By the Salpetriere

Thomas Ashe

I SAW a poor old woman on the bench 
That you may find by the Salpétrière. 
The yellow leaves were falling, and the wind 
Gave hint of bitter days to come ere long. 
And yet the sun was bright: and as I knew  
A little sun, with the Parisiennes, 
Means light of heart, I could not but demand 
“Why, now, so near to weeping, citizen?” 
She look’d up at me with vague surprise, 
And said, “You see I ’m old; I ’m very old: 
I ’m eighty years and nine; and people say 
This winter will be hard. And we have here, 
We poor old women in this hospital, 
A mortal dread of one strange bitter thing. 
We would be buried in a coffin, we;
For each her own. It is not much you crave, 
Who ’ve striven ninety years, and come to this, 
And we would have the priest to say a prayer 
To the good God for us, within the church, 
Before we go the way that go we must.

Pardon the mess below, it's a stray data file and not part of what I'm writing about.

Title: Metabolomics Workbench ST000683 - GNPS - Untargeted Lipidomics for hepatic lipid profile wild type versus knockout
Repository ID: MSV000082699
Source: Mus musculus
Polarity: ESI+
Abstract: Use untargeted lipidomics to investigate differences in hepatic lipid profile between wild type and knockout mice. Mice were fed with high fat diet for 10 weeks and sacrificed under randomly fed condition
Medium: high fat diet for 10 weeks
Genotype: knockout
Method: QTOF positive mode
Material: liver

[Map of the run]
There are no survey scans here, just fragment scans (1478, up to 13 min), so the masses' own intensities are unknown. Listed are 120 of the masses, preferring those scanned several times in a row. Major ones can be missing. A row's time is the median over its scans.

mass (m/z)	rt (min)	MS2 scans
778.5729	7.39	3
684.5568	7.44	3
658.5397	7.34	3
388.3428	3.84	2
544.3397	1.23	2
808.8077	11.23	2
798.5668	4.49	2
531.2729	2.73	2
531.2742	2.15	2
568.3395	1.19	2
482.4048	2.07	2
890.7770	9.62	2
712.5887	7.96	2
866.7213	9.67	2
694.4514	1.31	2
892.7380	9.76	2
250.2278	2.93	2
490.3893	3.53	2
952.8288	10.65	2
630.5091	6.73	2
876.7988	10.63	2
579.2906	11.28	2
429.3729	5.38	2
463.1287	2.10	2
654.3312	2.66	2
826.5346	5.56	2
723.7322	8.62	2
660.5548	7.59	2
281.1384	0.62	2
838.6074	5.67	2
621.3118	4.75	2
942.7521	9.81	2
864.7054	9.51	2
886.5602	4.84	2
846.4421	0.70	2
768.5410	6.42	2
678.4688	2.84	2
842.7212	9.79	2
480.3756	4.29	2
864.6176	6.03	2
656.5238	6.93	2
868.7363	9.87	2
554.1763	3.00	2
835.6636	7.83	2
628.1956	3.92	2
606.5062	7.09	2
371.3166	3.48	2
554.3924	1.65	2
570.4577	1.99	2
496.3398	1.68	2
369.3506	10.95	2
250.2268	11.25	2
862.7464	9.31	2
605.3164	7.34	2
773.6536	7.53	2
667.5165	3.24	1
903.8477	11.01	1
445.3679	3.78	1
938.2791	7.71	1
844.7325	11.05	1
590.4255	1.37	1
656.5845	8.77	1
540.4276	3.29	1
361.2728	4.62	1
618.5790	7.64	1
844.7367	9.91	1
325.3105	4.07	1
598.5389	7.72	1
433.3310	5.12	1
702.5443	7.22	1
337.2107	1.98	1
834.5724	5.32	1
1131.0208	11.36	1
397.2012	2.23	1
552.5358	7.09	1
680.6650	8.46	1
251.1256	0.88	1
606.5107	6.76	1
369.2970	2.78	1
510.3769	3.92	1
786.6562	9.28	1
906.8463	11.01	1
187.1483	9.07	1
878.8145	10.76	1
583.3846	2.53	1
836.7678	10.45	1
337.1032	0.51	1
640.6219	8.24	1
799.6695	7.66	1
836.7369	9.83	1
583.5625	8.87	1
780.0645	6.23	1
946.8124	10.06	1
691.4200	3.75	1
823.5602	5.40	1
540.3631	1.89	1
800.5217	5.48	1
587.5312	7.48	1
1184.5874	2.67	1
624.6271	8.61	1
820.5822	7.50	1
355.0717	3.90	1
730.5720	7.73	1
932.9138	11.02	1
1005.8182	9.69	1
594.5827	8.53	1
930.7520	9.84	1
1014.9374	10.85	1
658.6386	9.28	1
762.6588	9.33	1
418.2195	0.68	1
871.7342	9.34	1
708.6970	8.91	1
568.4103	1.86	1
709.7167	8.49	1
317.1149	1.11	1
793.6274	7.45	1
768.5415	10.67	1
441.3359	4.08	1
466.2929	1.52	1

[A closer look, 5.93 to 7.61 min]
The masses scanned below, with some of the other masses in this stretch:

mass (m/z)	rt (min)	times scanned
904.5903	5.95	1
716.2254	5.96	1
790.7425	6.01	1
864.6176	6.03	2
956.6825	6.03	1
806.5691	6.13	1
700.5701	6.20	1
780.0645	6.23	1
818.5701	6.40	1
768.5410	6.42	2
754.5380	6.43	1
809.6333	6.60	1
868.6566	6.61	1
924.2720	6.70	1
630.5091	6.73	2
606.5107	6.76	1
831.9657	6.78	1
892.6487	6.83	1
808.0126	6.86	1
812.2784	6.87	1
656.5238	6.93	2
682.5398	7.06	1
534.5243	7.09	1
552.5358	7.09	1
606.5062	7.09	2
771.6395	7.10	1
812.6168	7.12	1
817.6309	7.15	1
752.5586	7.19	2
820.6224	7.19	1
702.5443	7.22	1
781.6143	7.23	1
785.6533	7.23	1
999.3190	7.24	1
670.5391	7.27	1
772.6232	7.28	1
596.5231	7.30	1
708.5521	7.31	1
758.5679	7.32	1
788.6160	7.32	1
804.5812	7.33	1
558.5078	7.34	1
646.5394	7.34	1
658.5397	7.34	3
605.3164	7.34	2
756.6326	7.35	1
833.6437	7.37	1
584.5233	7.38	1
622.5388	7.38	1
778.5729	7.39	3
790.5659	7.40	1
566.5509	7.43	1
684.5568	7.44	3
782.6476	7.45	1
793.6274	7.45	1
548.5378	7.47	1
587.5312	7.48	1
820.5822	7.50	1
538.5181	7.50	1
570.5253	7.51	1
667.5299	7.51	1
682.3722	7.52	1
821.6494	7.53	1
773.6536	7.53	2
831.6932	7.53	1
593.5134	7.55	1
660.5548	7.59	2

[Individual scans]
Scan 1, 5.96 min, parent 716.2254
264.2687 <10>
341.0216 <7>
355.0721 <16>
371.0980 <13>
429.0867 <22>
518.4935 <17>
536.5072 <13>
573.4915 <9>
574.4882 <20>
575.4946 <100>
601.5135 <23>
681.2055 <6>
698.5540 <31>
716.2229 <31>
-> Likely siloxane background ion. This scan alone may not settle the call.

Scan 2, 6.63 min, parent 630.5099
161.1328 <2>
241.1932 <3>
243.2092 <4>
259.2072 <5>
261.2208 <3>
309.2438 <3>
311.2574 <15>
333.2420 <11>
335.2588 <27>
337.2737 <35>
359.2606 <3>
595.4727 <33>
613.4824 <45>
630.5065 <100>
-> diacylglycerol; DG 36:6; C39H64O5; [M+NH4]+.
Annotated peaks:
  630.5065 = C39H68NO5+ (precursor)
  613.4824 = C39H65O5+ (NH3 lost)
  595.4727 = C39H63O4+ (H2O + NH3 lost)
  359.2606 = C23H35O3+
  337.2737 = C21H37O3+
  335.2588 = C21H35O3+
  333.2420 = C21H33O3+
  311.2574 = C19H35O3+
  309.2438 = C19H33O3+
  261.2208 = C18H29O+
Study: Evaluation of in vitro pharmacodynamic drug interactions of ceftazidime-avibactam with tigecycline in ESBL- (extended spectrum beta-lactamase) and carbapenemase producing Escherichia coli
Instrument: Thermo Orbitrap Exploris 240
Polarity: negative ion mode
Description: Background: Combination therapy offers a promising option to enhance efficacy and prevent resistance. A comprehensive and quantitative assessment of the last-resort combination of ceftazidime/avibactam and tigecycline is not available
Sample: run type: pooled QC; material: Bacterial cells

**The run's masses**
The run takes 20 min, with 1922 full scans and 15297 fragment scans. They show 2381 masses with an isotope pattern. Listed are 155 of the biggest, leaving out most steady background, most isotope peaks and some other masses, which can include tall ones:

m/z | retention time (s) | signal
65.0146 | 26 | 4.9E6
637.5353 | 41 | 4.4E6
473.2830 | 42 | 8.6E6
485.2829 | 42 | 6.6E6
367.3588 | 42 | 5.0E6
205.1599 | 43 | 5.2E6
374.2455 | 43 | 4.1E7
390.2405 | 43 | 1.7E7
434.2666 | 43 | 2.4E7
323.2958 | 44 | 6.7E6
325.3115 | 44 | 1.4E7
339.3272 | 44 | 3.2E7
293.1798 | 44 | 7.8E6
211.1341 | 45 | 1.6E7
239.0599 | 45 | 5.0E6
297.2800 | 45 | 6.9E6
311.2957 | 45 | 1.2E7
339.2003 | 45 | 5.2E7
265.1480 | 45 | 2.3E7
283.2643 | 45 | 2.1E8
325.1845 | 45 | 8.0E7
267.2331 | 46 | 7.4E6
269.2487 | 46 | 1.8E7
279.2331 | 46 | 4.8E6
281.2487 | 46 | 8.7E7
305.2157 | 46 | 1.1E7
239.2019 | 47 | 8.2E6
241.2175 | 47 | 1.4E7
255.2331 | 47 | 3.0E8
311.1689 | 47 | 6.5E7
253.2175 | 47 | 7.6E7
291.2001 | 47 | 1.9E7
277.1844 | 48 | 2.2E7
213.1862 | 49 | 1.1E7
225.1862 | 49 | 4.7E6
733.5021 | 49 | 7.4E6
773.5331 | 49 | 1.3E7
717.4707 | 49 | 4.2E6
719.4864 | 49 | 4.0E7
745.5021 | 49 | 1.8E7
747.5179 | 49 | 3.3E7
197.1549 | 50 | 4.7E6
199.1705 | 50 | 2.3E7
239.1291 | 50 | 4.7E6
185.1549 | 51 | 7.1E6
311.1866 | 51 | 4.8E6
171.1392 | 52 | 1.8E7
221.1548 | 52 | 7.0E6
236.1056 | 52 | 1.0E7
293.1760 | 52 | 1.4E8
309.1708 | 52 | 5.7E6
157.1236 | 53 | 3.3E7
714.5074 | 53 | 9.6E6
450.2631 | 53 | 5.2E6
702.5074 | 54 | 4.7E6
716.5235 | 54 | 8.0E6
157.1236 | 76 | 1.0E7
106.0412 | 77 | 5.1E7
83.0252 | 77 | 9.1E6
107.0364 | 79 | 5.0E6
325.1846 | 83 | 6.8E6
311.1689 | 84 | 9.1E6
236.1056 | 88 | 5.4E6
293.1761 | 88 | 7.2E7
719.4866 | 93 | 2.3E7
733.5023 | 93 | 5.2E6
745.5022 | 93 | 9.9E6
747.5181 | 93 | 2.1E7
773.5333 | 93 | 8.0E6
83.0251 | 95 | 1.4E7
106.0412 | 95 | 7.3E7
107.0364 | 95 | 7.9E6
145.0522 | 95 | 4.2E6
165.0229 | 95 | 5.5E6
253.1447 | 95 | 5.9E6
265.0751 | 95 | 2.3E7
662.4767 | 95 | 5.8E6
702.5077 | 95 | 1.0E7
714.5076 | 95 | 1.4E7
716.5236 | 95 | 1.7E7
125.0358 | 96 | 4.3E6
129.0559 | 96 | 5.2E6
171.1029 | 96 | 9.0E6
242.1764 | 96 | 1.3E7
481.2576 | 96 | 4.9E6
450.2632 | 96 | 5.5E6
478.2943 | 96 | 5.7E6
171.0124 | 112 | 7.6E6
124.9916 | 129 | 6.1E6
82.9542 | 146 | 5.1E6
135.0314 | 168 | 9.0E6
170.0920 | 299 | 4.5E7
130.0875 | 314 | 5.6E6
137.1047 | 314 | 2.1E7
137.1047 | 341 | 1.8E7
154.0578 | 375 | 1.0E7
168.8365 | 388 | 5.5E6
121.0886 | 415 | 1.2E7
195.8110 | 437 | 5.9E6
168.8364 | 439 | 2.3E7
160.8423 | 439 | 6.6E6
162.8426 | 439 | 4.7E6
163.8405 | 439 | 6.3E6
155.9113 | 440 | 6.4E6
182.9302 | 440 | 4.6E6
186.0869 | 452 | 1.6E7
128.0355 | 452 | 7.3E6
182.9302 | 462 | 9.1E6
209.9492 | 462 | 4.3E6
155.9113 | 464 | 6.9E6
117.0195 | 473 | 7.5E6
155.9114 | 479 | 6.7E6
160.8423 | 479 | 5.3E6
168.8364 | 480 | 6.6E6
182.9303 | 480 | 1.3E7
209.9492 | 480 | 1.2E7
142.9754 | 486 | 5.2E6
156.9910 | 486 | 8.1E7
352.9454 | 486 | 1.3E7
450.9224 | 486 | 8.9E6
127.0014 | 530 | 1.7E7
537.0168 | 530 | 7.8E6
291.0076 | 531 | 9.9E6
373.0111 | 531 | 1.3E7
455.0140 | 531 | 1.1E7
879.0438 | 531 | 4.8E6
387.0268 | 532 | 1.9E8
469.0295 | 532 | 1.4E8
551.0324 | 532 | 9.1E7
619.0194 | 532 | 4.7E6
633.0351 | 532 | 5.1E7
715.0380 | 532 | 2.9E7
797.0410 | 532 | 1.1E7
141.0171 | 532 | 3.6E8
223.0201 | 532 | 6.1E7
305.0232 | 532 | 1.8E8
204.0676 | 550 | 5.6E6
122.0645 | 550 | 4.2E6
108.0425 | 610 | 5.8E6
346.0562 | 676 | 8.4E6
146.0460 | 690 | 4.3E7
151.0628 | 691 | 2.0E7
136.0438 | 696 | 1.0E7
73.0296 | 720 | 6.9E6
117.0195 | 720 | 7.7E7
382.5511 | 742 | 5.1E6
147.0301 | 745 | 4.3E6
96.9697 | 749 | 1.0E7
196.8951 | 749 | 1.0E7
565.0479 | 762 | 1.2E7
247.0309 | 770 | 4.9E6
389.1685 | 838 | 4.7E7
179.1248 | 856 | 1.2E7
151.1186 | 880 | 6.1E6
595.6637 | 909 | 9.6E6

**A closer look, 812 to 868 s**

And sou by sou we save:—a coffin costs,— 
You hear, Sir?—sixteen francs; and if we go 
To church en route, ’t is six francs for the priest. 
There ’s some of us have sav’d it all, and smile, 
With the receipt sew’d up, lest they should lose 
This passport to the grave of honest folk. 
But one may die before; and then there is 
One coffin for us all, and we are borne 
To our last place, and slipp’d within the grave, 
And back they take the coffin for the next.
And if you’ve sixteen francs, and not the six, 
No church, but just a sprinkle with the brush, 
And half a prayer, and you must take your chance. 
Good God! and I shall die: I know I shall: 
I feel it here! and I have ten francs just:
No more!” My tears fell like a shower of rain. 
I said, “Old woman, here ’s the other twelve;” 
And fled, with great strides, like a man possess’d.